Mars Rock Samples Show Evidence Of Liquid Water
NASA’s Perseverance Mars rover found signs that there could be organic chemicals in rock samples from the Jezero crater, indicating the presence of liquid water. Multiple rocks at the base of Mars’s Jezero Crater, where the 2020 landing of the Perseverance rover was observed, have been analyzed and shown to have considerable interaction with liquid water. Those rocks have also been found to contain evidence that is consistent with the existence of organic substances.
Since organic chemicals can also be synthesized via non-biological processes, their mere presence is insufficient to prove the existence of life. A future expedition to bring the samples back to Earth would be required to find this out for sure.
The study, which was published on November 23 in the journal Science and was led by researchers from Caltech, was conducted by an international team including experts from Imperial College London. Professor Mark Sephton of the Earth Science and Engineering Department at Imperial College London is one of the scientists that helped operate the Mars rover and analyzed the data gathered.
The delta of Jezero is where the water-moving Perseverance discovered organic substances in the past. Geologically speaking, a delta is a fan-shaped feature that forms when a river meets a lake at the crater’s rim.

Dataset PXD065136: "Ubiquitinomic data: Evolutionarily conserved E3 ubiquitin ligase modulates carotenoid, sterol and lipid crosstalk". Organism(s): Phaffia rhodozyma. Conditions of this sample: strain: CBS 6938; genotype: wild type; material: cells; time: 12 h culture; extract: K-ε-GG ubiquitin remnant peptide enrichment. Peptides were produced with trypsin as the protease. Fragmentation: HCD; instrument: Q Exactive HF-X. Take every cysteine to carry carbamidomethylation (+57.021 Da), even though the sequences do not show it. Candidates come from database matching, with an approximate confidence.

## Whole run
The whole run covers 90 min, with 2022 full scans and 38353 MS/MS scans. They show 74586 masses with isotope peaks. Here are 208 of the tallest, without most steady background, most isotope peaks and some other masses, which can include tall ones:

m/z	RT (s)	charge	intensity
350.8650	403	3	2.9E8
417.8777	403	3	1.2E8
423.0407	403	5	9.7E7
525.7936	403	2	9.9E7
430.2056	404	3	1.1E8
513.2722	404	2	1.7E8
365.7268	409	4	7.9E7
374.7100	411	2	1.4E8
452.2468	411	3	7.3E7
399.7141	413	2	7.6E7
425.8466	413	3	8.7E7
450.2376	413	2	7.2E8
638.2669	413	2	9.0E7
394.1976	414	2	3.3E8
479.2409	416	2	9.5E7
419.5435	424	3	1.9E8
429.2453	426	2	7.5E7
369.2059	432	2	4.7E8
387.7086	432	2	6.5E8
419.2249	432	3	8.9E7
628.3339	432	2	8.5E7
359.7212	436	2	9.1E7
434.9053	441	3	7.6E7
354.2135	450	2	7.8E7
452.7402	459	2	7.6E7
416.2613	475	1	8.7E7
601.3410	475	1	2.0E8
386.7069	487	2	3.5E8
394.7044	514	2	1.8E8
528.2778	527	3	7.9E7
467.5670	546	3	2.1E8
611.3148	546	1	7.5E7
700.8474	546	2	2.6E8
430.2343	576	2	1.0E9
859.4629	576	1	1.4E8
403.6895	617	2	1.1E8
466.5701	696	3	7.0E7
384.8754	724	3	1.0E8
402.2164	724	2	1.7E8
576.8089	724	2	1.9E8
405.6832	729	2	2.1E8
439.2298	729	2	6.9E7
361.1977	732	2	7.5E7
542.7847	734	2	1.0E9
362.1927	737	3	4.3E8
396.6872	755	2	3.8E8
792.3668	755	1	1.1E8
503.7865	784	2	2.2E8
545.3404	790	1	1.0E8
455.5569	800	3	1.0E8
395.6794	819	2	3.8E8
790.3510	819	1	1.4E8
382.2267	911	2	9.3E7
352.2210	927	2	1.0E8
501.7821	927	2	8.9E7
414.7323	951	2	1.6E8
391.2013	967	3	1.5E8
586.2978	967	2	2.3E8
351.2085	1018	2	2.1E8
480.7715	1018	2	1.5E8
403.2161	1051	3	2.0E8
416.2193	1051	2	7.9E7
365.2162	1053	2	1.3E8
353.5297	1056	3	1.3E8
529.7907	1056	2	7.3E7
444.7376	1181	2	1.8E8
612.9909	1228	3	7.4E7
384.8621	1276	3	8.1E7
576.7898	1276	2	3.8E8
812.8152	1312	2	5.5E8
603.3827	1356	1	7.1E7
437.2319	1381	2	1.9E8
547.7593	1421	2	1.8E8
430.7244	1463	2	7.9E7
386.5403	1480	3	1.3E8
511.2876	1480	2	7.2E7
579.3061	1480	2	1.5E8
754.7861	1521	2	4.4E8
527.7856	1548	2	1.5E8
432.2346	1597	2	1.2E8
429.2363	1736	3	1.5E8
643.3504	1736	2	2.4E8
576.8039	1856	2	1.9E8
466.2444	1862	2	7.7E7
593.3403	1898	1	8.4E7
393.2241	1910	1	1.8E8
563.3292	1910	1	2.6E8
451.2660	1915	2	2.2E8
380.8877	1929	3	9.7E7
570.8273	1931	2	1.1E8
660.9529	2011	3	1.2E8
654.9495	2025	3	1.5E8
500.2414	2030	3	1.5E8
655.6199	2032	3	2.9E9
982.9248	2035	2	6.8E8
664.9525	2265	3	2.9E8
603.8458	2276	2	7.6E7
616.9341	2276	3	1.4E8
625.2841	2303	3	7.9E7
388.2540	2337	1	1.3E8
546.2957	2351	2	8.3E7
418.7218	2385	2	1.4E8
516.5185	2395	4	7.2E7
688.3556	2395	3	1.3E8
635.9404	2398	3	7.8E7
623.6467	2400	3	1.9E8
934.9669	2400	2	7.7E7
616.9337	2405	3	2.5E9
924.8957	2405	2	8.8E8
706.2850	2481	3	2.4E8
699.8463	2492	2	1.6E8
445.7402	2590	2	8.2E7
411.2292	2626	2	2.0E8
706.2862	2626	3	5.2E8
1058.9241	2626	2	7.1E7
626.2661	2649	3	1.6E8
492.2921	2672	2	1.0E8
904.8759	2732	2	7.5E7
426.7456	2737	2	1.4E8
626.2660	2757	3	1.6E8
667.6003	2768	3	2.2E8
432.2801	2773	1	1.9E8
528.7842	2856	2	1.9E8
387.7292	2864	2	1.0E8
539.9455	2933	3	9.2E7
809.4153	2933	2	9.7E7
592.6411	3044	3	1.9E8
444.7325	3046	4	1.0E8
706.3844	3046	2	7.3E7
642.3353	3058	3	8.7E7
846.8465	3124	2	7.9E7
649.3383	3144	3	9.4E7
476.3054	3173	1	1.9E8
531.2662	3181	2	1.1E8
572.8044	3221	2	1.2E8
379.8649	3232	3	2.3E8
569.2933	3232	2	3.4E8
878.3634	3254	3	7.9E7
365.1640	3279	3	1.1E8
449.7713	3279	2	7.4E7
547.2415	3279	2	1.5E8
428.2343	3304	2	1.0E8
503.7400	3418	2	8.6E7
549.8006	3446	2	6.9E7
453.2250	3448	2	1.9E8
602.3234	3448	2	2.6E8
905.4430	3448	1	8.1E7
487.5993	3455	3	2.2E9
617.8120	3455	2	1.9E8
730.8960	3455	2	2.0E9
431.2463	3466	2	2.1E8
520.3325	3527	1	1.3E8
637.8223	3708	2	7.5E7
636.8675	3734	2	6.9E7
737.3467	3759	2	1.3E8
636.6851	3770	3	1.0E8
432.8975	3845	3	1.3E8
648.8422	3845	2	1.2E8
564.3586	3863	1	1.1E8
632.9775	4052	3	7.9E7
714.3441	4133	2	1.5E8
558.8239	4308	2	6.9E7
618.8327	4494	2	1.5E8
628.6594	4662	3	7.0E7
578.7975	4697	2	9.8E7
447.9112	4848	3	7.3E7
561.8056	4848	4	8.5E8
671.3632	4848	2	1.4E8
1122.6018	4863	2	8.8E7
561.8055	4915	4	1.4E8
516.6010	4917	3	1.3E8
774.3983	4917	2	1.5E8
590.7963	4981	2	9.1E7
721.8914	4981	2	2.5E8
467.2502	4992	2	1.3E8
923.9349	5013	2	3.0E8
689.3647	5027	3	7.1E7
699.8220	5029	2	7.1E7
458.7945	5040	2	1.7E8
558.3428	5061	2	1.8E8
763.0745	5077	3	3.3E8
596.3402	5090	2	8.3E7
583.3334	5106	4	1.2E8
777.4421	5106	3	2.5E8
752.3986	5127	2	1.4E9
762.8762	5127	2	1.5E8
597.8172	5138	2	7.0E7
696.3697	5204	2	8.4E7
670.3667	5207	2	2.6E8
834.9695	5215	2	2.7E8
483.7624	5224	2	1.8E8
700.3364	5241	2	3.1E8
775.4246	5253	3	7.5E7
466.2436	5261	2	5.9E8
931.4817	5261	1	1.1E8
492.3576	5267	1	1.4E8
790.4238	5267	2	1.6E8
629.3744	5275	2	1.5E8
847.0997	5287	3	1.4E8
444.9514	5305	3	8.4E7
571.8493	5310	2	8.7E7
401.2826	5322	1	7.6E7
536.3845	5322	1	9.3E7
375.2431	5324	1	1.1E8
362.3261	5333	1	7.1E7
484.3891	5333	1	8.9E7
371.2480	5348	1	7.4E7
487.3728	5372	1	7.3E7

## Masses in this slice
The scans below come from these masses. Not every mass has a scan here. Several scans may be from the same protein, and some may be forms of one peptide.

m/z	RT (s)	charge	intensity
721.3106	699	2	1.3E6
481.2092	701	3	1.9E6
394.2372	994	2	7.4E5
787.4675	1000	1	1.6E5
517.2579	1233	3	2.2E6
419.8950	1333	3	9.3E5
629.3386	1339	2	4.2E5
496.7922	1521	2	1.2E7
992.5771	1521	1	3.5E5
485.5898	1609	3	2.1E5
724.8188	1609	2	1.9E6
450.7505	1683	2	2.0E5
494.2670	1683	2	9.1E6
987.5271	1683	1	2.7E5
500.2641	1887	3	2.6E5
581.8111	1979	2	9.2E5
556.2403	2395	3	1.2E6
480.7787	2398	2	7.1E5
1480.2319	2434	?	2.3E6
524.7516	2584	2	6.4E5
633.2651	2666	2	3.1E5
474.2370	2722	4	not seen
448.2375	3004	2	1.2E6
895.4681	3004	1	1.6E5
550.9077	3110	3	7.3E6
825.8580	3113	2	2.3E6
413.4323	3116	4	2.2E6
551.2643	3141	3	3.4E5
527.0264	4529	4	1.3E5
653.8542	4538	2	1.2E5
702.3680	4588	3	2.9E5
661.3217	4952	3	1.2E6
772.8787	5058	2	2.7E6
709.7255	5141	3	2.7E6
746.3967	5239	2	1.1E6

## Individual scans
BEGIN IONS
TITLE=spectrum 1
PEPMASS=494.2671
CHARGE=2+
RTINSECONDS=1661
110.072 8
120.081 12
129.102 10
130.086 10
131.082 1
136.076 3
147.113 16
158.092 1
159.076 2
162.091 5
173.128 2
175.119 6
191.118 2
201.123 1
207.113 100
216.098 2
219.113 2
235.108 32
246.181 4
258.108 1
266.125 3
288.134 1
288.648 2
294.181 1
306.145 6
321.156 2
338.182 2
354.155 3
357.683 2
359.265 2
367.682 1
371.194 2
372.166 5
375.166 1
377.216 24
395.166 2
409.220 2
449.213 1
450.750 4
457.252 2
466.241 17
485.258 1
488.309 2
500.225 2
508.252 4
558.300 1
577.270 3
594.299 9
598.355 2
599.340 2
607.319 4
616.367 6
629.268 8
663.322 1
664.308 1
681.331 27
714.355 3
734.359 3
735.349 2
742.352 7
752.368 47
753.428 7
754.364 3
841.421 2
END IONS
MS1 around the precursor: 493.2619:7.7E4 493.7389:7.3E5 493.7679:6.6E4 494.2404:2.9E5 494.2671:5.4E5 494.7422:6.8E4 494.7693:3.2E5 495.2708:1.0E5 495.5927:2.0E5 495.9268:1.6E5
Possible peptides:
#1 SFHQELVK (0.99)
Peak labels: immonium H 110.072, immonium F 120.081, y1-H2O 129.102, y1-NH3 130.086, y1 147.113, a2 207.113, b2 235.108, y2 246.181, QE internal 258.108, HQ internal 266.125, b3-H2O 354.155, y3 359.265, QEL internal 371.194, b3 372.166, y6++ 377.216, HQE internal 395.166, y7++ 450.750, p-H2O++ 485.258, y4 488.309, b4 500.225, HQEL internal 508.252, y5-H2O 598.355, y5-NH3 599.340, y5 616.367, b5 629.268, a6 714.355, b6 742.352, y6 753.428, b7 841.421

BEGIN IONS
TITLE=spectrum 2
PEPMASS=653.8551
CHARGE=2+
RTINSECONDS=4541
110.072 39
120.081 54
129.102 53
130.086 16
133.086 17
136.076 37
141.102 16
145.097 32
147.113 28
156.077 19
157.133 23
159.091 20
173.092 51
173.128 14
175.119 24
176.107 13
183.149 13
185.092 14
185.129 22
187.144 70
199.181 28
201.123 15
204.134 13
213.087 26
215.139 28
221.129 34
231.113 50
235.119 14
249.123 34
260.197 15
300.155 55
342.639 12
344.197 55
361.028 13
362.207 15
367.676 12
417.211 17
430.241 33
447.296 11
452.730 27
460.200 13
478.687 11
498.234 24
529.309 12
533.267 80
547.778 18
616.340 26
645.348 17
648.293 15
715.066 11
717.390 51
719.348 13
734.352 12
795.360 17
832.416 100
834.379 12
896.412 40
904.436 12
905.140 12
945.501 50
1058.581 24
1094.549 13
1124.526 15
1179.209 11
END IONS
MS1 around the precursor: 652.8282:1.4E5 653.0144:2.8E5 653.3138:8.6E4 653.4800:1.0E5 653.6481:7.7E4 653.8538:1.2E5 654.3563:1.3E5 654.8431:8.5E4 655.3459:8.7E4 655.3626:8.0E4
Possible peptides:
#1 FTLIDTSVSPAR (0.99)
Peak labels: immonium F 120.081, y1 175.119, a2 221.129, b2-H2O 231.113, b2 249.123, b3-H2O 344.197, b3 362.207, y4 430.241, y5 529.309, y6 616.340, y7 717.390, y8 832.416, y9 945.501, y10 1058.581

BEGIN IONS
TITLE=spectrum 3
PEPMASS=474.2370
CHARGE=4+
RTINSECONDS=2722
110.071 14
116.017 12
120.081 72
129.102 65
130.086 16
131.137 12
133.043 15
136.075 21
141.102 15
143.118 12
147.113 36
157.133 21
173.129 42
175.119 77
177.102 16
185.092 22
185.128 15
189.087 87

The Jezero delta was of particular interest to the mission’s scientists because of its potential to maintain microorganisms. When a river carrying granular sediments enters a deeper, more slowly flowing body of water, a delta forms. When a river widens, the flow of water suddenly slows down, dumping the sediments it has been carrying and trapping and maintaining any microorganisms that may be there.
The delta was quite well-known, but the crater bottom, where the rover stopped for safety before heading to the delta, was less so. Since water continually deposits sediment in layers, the scientists predicted that lake beds would be rich in sedimentary rocks. Some scientists were taken aback by the discovery of volcanic rocks on the crater floor, as the minerals within them documented not just igneous processes but also considerable contact with water.
Water must move throughout the igneous rocks, creating cavities and deposition sites for carbonates, salts, and other dissolved minerals. In some instances, the results show signs for organics within these possibly livable niches.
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